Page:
DimeMag

Los Angeles Lakers X-Factor: Anthony Davis

The first two seasons of the LeBron James-Anthony Davis partnership have unfolded in starkly different manners. In year one, they missed a combined 13 games, guided the Los Angeles Lakers to the NBA’s second-best record and rolicked to the franchise’s first title since 2010. In year two, injuries tripped them up and interrupted a title defense. James and Davis were sidelined for 63 games and Los Angeles stumbled to the West’s seventh seed before falling to the Phoenix Suns in six games in the first round.

While concerns surrounding James’ durability moving forward are valid, given his age and recent injury history between last season and 2018-19, he was still an MVP-caliber player prior to spraining his ankle in mid-March. Davis, however, never truly rediscovered the magic of his dominant 2019-20 as one of many stars who were playing catch up because of the absurdly truncated offseason. For the Lakers to punch their second NBA Finals ticket in three years, they’ll be hoping that the four and a half month layoff has revitalized Davis.

Numbers can never encapsulate the entirety of a player, but the decline in some key areas help indicate the contrasting versions of Davis during his first two seasons as a Laker. In 2019-20, according to Cleaning The Glass, he generated a rim frequency of 42 percent, which fell in line with his prior two seasons of 44 percent. He aptly blended his face-up shooting and driving prowess to attack defenses. The result was one of his most efficient scoring campaigns to date before he went supernova from midrange in the playoffs and had the luxury of taking a few more jumpers each night.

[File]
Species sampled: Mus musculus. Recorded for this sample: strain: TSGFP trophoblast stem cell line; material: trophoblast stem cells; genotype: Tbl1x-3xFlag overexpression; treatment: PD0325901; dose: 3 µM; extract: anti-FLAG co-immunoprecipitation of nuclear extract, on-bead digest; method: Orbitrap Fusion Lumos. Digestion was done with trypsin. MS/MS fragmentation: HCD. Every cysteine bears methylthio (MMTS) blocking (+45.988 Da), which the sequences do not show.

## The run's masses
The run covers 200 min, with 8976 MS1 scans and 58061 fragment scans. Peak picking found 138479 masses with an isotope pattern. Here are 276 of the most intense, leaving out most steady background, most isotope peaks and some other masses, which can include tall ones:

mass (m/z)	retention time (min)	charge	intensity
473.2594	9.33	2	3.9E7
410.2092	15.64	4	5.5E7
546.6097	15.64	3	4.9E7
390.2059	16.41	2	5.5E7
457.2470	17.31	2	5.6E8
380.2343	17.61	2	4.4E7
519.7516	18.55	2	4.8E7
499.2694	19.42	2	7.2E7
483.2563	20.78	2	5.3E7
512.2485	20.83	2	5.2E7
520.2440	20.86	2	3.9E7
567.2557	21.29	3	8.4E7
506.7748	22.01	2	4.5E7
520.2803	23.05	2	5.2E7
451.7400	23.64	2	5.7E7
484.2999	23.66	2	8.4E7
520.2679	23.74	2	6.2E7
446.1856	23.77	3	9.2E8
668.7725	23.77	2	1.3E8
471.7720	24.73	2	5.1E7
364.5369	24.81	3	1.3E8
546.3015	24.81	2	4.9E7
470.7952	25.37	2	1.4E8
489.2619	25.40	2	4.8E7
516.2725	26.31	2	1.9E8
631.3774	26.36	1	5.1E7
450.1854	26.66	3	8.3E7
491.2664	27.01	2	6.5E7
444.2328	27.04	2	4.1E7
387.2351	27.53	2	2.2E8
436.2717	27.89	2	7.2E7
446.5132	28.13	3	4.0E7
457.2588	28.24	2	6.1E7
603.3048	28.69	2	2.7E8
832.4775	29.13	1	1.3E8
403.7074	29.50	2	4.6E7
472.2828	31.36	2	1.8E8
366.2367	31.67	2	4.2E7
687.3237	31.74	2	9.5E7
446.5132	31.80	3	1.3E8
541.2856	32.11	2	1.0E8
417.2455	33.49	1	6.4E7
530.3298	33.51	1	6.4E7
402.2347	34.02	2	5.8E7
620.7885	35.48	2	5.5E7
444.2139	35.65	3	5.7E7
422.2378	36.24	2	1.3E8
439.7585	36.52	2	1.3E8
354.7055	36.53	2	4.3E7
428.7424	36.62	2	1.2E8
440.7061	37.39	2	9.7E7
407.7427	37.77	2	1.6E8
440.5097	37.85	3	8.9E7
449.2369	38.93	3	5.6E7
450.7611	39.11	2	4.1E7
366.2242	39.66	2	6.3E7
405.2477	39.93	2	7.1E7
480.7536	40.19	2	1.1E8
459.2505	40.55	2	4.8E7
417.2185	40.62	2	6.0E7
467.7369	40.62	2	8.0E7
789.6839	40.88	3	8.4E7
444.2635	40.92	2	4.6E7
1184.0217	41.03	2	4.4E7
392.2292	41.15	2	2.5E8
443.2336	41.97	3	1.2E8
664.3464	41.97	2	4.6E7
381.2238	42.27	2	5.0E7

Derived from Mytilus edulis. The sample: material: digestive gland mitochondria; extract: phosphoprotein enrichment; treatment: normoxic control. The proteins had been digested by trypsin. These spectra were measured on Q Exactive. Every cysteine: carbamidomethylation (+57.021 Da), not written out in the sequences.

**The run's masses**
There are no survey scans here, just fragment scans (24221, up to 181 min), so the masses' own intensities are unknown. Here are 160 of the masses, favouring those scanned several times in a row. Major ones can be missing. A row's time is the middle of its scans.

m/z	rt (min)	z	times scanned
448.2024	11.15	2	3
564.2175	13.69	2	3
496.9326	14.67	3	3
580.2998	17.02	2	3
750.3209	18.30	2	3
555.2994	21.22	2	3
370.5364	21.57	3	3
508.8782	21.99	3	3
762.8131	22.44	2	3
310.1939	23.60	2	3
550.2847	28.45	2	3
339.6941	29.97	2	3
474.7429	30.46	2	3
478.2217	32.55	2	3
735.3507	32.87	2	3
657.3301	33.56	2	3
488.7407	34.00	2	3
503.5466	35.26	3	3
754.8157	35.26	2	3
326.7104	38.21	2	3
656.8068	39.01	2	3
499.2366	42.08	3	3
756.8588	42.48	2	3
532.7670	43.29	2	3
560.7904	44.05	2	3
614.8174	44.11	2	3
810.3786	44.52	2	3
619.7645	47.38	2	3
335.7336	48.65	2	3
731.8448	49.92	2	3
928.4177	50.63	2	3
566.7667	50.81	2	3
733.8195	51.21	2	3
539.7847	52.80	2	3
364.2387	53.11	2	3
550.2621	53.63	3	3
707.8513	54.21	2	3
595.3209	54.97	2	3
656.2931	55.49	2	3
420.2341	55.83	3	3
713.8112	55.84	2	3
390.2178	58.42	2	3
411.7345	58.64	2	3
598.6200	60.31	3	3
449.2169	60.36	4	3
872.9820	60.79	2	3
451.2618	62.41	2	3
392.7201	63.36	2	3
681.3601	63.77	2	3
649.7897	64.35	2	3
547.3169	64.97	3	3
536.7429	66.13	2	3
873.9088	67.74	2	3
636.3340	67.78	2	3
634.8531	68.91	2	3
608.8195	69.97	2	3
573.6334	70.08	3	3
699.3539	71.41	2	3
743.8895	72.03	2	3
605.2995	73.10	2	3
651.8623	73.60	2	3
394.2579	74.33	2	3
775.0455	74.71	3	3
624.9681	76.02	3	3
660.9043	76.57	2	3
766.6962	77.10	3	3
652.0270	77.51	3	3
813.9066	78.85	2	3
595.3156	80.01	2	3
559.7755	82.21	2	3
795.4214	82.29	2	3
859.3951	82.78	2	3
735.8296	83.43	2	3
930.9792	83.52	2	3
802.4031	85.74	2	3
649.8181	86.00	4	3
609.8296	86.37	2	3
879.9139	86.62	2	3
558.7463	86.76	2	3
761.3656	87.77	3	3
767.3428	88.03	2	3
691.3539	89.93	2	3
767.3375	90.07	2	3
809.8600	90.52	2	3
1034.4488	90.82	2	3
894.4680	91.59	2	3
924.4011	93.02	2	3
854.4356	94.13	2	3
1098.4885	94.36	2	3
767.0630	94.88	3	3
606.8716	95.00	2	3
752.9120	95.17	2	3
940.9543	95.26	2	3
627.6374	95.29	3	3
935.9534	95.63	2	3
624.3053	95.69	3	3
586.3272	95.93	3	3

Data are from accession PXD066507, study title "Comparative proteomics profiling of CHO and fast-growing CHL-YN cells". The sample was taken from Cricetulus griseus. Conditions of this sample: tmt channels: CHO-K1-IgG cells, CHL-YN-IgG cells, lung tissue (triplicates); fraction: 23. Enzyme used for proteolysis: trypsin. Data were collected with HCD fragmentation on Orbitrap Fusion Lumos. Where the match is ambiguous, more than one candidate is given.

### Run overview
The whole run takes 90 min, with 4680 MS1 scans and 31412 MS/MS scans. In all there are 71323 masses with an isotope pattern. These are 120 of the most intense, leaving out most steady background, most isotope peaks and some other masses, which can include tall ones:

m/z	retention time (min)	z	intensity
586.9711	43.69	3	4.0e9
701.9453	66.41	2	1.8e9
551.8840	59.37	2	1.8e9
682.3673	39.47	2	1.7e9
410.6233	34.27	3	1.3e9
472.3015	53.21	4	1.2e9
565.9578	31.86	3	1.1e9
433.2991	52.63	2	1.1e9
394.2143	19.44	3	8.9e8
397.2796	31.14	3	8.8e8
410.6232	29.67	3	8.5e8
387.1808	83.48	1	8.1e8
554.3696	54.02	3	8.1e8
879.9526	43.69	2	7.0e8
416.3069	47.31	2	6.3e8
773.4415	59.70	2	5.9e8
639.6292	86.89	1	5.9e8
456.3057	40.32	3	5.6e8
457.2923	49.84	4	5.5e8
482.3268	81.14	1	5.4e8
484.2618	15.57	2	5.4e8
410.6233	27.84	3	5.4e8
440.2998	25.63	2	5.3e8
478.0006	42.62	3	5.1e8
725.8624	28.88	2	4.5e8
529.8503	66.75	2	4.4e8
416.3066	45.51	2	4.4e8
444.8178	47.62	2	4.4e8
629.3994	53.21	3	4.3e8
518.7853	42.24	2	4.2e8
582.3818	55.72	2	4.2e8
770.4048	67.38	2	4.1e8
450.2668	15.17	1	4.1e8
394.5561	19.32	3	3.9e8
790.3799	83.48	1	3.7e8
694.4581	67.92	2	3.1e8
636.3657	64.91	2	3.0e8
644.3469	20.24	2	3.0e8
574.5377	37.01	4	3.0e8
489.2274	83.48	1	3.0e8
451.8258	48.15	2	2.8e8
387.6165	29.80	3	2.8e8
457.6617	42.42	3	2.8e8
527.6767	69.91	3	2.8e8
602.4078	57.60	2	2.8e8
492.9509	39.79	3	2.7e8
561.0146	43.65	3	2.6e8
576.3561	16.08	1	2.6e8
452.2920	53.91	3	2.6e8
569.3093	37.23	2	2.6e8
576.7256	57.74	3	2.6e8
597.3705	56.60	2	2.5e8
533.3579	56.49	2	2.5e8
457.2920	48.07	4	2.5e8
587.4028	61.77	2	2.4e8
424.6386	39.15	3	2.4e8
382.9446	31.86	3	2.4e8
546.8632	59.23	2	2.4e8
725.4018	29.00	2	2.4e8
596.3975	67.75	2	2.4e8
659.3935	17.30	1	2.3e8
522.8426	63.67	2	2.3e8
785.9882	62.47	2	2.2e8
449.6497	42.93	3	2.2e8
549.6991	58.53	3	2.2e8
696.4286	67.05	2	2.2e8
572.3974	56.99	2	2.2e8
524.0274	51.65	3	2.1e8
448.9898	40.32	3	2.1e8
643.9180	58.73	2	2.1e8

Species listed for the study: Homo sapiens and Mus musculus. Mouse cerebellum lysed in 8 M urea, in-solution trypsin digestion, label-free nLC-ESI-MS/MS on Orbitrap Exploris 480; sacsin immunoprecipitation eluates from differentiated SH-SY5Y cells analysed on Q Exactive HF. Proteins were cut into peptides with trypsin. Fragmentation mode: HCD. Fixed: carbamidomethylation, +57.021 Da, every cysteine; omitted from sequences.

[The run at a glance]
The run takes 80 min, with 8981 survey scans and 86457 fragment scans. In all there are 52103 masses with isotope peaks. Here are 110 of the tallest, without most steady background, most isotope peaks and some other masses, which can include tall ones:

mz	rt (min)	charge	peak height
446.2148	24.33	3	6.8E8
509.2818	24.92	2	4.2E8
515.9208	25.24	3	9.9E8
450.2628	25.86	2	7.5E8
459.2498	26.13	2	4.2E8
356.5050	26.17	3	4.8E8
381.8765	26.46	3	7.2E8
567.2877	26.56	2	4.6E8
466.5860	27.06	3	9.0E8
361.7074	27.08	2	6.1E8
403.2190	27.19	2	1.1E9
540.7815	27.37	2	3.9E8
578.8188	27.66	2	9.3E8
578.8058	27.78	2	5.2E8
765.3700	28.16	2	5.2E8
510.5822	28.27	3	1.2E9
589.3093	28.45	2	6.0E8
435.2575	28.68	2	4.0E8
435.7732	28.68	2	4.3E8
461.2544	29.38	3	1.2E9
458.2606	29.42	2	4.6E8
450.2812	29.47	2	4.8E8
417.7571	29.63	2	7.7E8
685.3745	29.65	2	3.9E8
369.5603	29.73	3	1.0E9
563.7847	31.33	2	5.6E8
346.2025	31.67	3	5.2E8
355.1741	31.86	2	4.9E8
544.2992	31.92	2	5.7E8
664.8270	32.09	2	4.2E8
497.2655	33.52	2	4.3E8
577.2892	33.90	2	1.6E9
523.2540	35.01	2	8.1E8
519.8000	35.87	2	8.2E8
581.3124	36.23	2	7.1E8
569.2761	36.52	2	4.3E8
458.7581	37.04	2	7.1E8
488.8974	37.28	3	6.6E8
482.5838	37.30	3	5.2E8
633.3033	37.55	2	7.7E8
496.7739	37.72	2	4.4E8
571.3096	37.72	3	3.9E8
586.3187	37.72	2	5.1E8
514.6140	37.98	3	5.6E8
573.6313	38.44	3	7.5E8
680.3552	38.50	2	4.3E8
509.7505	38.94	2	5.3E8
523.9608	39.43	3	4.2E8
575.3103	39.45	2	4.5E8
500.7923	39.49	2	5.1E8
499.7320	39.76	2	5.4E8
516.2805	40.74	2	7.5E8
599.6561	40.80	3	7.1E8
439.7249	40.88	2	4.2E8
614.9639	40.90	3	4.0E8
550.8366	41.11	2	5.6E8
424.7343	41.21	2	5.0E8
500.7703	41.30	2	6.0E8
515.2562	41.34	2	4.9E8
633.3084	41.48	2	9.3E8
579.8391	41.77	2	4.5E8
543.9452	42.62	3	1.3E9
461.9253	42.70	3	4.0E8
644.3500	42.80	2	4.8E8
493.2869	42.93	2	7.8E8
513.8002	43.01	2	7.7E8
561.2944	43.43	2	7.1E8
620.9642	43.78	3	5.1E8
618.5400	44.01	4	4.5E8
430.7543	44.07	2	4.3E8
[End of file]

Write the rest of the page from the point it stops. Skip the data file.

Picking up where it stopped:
Last season, his rim frequency plummeted to a career-low 32 percent. He floated aimlessly more often, settled for contested jumpers and didn’t display the same pop and vigor of months prior — likely due in part to some injury issues. Davis is a solid shooter among big men, but he’s an elite finisher. More than half his shots came from midrange and he converted just 43 percent of them en route to a career-worst 55.6 percent true shooting. Swapping out those looks at the rim for midrange jumpers didn’t suit him.

After a Defensive Player of the Year-caliber regular season and playoff run, Davis followed 2019-20 up with a lackluster showing. He was late as a helper more commonly, didn’t look as spry as a perimeter mover and failed to maintain the impact of his fellow elite defenders around the league, even if he was still good on the aggregate.

Statistically, the waning defensive activity was reflected in a career-low block rate of 2.7 percent. Because the bar he’s set for himself is towering, that still placed him in the 79th percentile, per Cleaning The Glass, but never before had he dipped below the 83rd percentile in his career.

A resurgent year from Davis should be anticipated. Despite various ailments and a brutally short offseason, he was a (very) good player. He just created such lofty expectations following 2019-20, which is a testament to his greatness. Last year, he and the Lakers had fewer than two and a half months between the end of the NBA Finals and their first regular season game. This year, they’ll have close to five months. The hope — nay, the goal — is that’s the sort of elixir for Davis to rediscover his superstar ways and spearhead another prolific season in Southern California.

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